Equine jokes.

Fastback ’59 Zebras
$80 each/$150 per set
Available direct or via Mike & Mike’s Guitar Bar


*Not to be confused with heavenly Fatone, which would be soooo dreamy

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Concert Review: Father John Misty Bakes a Cake, Evidently.

After a casual glance over the reviews FJM is getting across the web, one thing’s clear: singer Josh Tillman is hot. We get it, teenage girls, no need to crygasm! OMG, SO DREAMY! HE’S A SEXUAL PANDALMATION!!! Don’t believe me? Do some Google sleuthing of your own; we’ll wait for you.


I know, right? I mean, seriously! E-scream after e-scream about Josh’s good looks and swiveling hips. To be fair, J. Tillman is indeed a fit bloke, but somehow this all seems to be missing the point. Beyond Tillman’s boyish charms there is lyrical substance, a narrative voice that is intensely compelling. On my first  Misty’s single “Hollywood Forever Cemetery Sings”, I found myself not only wrapped up in Tillman’s dark, often humorous prose, but that my mind had begun wandering through a cobalt forest, guided by the gentlemanly arm extended to me by Tillman’s voice. The song actually took me someplace other than the grey couch upon which I was perched, which impressed me, jaded as I am. Also, Aubrey Plaza is hot, which helps. Sue me. (Don’t.)

Backing up the verdant poetry is a solid musical foundation. Deeply rooted in ’50s and ’60s Country/Rock, Father John Misty succeeds in bringing a bespectacled smirk to these influences. Of course, it’s all the rage for indie musicians to curtly borrow the twang and swagger of Southern music, but even a cursory listen will dispel the myth that FJM is guilty of this sin as Tillman obviously has a deep love of his source material. While the sound is updated it is in earnest, as there is a reverence and respect that flows through the release that’s so often missing from those of some of his contemporaries. One is reminded of Merle Haggard and Waylon Jennings when taking in this album, with a dose of George Harrison thrown in the mix. This is especially evident once you actually get the chance to take in the down home country revival/hootenanny that is Father John Misty’s live show.

Touring in support of FJM’s debut album Fear Fun–Tillman has numerous self-titled releases under his belt–one finds this young band hungry and strong, already well honed and at the top of its musical game. I can’t imagine Tillman picking a better group of musicians, that rare combination of L.A. style and old Nashville chops.

To be clear, the show was great. Great vibe, great playing, great sound–just a stellar performance. What was so surprising about the show was how much FJM’s sound had expanded since the release of the record. When I attend a show, I wholeheartedly hope the band sounds better live than they do on the record. Where this album is more laid back and dreamy, Misty in the flesh was uproarious, raucous, and charismatic. The band not only sounds better live, but comes right out of the gate with more focused versions of the songs on the album, making it totally worth the drive from Seattle to Bellingham’s Wild Buffalo. With a tight-but-loose rhythm section working hard to anchor the songs, various keyboard textures and two guitarists creating the rest of the sound scape, Tillman’s vocals are perfectly framed in the mix.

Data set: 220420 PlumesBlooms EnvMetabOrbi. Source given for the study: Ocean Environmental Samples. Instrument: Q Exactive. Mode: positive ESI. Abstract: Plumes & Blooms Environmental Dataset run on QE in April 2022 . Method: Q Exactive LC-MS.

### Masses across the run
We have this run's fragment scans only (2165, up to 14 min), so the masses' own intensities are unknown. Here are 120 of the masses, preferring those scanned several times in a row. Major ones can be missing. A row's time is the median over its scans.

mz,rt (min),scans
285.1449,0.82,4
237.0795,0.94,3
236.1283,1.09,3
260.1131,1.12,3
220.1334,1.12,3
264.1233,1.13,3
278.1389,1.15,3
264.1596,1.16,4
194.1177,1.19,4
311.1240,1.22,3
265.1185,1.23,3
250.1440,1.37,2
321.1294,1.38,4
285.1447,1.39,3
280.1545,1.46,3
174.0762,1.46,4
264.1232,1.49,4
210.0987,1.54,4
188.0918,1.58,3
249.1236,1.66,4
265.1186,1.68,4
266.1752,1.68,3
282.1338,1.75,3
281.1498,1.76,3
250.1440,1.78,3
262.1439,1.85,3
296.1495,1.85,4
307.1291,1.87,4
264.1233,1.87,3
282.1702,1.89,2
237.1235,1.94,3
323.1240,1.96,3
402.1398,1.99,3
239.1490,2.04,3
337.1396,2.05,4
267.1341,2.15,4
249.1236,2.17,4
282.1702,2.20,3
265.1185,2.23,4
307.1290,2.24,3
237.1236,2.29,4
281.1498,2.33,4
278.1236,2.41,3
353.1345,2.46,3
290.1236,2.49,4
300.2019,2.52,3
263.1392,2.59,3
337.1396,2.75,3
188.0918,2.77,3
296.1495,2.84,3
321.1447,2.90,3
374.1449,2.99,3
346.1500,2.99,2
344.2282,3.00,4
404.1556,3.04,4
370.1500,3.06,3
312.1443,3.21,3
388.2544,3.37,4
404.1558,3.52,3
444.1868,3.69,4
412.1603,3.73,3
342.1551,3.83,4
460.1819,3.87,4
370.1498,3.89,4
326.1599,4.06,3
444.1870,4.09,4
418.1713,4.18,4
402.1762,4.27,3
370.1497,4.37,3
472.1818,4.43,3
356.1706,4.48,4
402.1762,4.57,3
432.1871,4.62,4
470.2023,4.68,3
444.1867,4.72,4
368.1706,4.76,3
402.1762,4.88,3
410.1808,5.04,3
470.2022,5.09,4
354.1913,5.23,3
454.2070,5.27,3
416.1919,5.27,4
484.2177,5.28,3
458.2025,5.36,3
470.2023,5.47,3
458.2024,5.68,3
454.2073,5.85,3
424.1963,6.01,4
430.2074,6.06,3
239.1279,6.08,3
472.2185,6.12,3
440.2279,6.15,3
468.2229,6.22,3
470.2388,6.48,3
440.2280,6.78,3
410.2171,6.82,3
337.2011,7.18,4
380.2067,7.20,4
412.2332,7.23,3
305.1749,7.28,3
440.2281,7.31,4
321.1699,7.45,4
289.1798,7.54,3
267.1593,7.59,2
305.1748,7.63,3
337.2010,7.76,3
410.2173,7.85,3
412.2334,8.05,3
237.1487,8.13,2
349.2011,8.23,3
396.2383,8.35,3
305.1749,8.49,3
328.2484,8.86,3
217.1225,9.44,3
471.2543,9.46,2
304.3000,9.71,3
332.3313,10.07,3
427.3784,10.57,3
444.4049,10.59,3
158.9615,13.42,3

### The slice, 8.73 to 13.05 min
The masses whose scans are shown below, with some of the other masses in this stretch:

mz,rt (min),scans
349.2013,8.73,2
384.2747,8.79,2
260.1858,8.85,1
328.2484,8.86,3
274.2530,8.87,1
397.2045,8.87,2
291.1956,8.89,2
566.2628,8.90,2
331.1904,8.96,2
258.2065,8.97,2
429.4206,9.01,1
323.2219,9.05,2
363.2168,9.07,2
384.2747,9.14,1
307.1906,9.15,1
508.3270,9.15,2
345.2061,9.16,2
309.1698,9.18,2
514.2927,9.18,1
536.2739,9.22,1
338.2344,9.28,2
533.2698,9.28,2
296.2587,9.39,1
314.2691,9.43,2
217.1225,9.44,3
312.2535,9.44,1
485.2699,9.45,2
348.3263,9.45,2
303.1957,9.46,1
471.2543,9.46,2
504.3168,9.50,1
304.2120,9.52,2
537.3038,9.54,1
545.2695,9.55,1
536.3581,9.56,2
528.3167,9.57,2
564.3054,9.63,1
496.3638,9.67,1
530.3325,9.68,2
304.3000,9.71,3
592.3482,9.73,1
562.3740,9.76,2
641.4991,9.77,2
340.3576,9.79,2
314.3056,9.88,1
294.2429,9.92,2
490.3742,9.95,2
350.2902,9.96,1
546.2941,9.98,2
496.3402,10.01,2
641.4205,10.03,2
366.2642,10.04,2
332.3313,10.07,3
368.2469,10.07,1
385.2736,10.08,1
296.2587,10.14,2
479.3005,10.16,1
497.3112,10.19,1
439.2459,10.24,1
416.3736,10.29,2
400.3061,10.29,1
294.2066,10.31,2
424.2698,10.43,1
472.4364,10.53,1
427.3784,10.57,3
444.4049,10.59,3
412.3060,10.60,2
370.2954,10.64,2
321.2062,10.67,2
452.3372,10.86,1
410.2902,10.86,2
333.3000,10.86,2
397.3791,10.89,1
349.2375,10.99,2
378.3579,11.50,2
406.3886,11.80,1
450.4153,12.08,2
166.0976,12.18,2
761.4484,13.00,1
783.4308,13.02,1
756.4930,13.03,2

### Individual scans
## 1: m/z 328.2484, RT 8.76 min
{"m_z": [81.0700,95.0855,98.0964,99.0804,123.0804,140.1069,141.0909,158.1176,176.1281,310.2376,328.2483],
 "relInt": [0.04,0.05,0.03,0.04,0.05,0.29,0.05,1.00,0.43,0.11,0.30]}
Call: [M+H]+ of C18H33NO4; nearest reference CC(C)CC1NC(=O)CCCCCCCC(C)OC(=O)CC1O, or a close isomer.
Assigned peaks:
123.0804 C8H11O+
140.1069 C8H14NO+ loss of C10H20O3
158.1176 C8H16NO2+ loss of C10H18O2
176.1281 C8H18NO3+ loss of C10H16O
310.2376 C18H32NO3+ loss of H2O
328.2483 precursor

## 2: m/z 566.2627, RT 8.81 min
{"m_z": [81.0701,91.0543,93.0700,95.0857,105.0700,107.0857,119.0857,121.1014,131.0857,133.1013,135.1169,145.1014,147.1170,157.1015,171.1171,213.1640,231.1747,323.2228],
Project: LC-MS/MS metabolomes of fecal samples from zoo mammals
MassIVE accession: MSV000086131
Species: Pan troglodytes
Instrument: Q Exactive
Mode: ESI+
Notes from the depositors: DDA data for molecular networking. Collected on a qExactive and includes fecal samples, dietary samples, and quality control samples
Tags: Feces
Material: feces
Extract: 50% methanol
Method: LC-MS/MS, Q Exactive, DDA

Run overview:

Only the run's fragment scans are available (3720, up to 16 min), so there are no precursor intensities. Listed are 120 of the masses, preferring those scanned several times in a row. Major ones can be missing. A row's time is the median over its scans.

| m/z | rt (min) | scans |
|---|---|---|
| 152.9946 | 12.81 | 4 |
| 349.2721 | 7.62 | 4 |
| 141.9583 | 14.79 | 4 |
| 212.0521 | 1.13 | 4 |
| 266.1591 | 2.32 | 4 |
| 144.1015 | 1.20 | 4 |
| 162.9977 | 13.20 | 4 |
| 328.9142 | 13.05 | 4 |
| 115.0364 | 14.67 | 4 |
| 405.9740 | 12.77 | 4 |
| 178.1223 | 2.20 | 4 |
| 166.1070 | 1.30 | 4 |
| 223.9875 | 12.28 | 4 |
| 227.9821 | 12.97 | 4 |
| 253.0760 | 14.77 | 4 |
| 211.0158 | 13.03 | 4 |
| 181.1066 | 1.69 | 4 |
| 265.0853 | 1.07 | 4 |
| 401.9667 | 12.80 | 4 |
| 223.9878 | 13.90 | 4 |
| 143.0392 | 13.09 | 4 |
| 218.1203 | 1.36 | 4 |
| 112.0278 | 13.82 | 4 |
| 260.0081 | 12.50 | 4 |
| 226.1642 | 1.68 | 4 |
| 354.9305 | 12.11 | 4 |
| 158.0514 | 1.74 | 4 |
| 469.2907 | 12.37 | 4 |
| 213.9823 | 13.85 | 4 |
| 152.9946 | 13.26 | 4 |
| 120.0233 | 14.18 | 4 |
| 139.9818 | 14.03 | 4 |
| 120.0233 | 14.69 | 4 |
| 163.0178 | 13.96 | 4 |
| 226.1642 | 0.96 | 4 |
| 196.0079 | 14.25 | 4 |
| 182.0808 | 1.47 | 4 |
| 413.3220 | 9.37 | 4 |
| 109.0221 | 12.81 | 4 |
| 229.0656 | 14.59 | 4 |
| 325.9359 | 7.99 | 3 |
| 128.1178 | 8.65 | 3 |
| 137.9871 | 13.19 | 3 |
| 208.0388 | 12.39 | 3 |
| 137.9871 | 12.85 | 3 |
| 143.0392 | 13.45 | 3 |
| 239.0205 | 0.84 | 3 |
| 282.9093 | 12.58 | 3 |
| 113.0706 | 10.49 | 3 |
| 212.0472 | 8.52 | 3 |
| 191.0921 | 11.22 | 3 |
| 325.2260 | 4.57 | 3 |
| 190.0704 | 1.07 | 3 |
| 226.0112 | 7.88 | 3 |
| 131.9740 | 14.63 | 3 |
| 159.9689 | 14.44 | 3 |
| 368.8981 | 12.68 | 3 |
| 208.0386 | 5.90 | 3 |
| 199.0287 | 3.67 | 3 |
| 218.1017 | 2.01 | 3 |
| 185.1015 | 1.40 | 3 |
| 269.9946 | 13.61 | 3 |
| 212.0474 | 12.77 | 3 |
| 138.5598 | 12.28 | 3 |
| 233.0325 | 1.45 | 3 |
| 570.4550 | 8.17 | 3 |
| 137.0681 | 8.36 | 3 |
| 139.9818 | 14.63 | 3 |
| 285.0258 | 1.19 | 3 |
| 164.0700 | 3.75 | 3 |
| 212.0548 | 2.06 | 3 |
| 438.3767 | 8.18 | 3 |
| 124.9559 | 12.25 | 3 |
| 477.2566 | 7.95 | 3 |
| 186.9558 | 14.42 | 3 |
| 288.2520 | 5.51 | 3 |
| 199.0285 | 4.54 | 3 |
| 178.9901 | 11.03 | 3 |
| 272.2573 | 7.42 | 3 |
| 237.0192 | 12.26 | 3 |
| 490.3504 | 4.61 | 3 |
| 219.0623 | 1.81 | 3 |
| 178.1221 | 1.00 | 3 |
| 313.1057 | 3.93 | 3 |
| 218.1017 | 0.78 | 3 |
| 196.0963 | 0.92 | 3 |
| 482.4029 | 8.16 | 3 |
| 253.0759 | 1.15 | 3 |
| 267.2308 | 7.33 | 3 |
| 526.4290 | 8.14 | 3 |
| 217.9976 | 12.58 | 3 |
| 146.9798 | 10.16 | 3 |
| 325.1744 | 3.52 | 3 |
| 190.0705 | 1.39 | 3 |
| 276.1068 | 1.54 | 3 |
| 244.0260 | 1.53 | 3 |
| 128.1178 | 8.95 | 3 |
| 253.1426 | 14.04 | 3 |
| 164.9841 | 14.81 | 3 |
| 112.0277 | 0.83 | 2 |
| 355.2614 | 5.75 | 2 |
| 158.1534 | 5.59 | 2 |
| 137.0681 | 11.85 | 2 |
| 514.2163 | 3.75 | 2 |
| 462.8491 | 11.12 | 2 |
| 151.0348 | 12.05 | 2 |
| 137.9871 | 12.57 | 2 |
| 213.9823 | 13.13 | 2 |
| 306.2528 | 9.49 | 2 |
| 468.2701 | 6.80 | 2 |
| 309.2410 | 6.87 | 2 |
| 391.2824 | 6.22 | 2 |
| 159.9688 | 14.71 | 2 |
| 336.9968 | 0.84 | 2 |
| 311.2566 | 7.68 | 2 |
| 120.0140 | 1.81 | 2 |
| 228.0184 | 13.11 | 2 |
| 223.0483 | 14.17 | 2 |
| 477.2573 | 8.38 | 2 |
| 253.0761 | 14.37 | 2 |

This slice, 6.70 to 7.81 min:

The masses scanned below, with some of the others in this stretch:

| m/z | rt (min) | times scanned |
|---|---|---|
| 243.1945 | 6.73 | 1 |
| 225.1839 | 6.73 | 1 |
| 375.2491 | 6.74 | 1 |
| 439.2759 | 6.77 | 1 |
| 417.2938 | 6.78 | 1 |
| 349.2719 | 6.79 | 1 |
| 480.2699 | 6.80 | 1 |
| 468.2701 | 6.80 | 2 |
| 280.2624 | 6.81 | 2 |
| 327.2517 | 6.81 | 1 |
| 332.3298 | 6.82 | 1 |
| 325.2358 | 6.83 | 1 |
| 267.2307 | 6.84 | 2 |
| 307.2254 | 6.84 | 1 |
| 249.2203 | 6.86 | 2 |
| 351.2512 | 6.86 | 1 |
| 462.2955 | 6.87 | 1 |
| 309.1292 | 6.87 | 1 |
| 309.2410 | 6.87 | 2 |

The band opened with “Fun Times in Babylon”, a song that glimmers with the first rays of sunlight leaking through the window on a Saturday morning or the inaugural miles of a days-long road trip. The boys just kept ramping up the intensity after that, with a set list that was made up of pure magic. Though there’s only one record, the band made their way through each song in a way that made things far more exciting than just a rehashing of tunes. I was struck by how our favorite tracks off the record were well represented in concert, with highlights being the big single “Hollywood Forever Cemetery Sings” with its kick-back cool verses and explosive breakdown section, and “I’m Writing a Novel”, a souped-up, guitar lick laden barn burner of a country/rock tune that drives hard from start to finish. And the crescendo-laden encore blend of John Lennon’s “Mind Games” with Flaming Lips’ “Do You Realize??” was a brilliant closer in the spirit of an old fashioned drunken sing-a-long that got the whole house moving. Felt like New Year’s Eve.

Though Josh’s wit and humor make the show memorable, I have to admit that the most striking part of the show for me was Benji Lysaght (lead guitar) who was the icing on the cake, musically speaking. And I don’t just mean he was sugary frosting thrown carelessly on top; Benji’s precise bends and strident lead work was also held that velvety confection together, like a layer of chocolate mousse in the middle, simultaneously sweet and salty. He could also be strawberry or cherry filling, if you’re that kind. I’m done with this metaphor.

Taking in the performance that night, Benji (formerly of Ambulance LTD and Brandon Flowers’ solo record Flamingo) seems perfectly poised to become a guitar hero in his own right. Never over playing, Benji brought equal parts gristle and snarl to the table. I thought I was prepared for the concert having listened to the record beforehand, but I was honestly blown away by his deft execution of pedal steel licks, behind-the-nut bends, and fast-paced country runs. Dude knows his stuff. And his tone? Fantastic. Utilizing a host of pedals–including a silver box Klon Centaur and an Earthquaker Devices Rainbow Machine–and an older Tone King Meteor powered by a quartet of 6V6s, Benji culled some breath taking sounds out of his choice vintage guitars. He employed a 1951 two-pickup Fender Esquire, a quirky-cool late 50’s Guyatone LG-60 and a vintage Epiphone 12-string.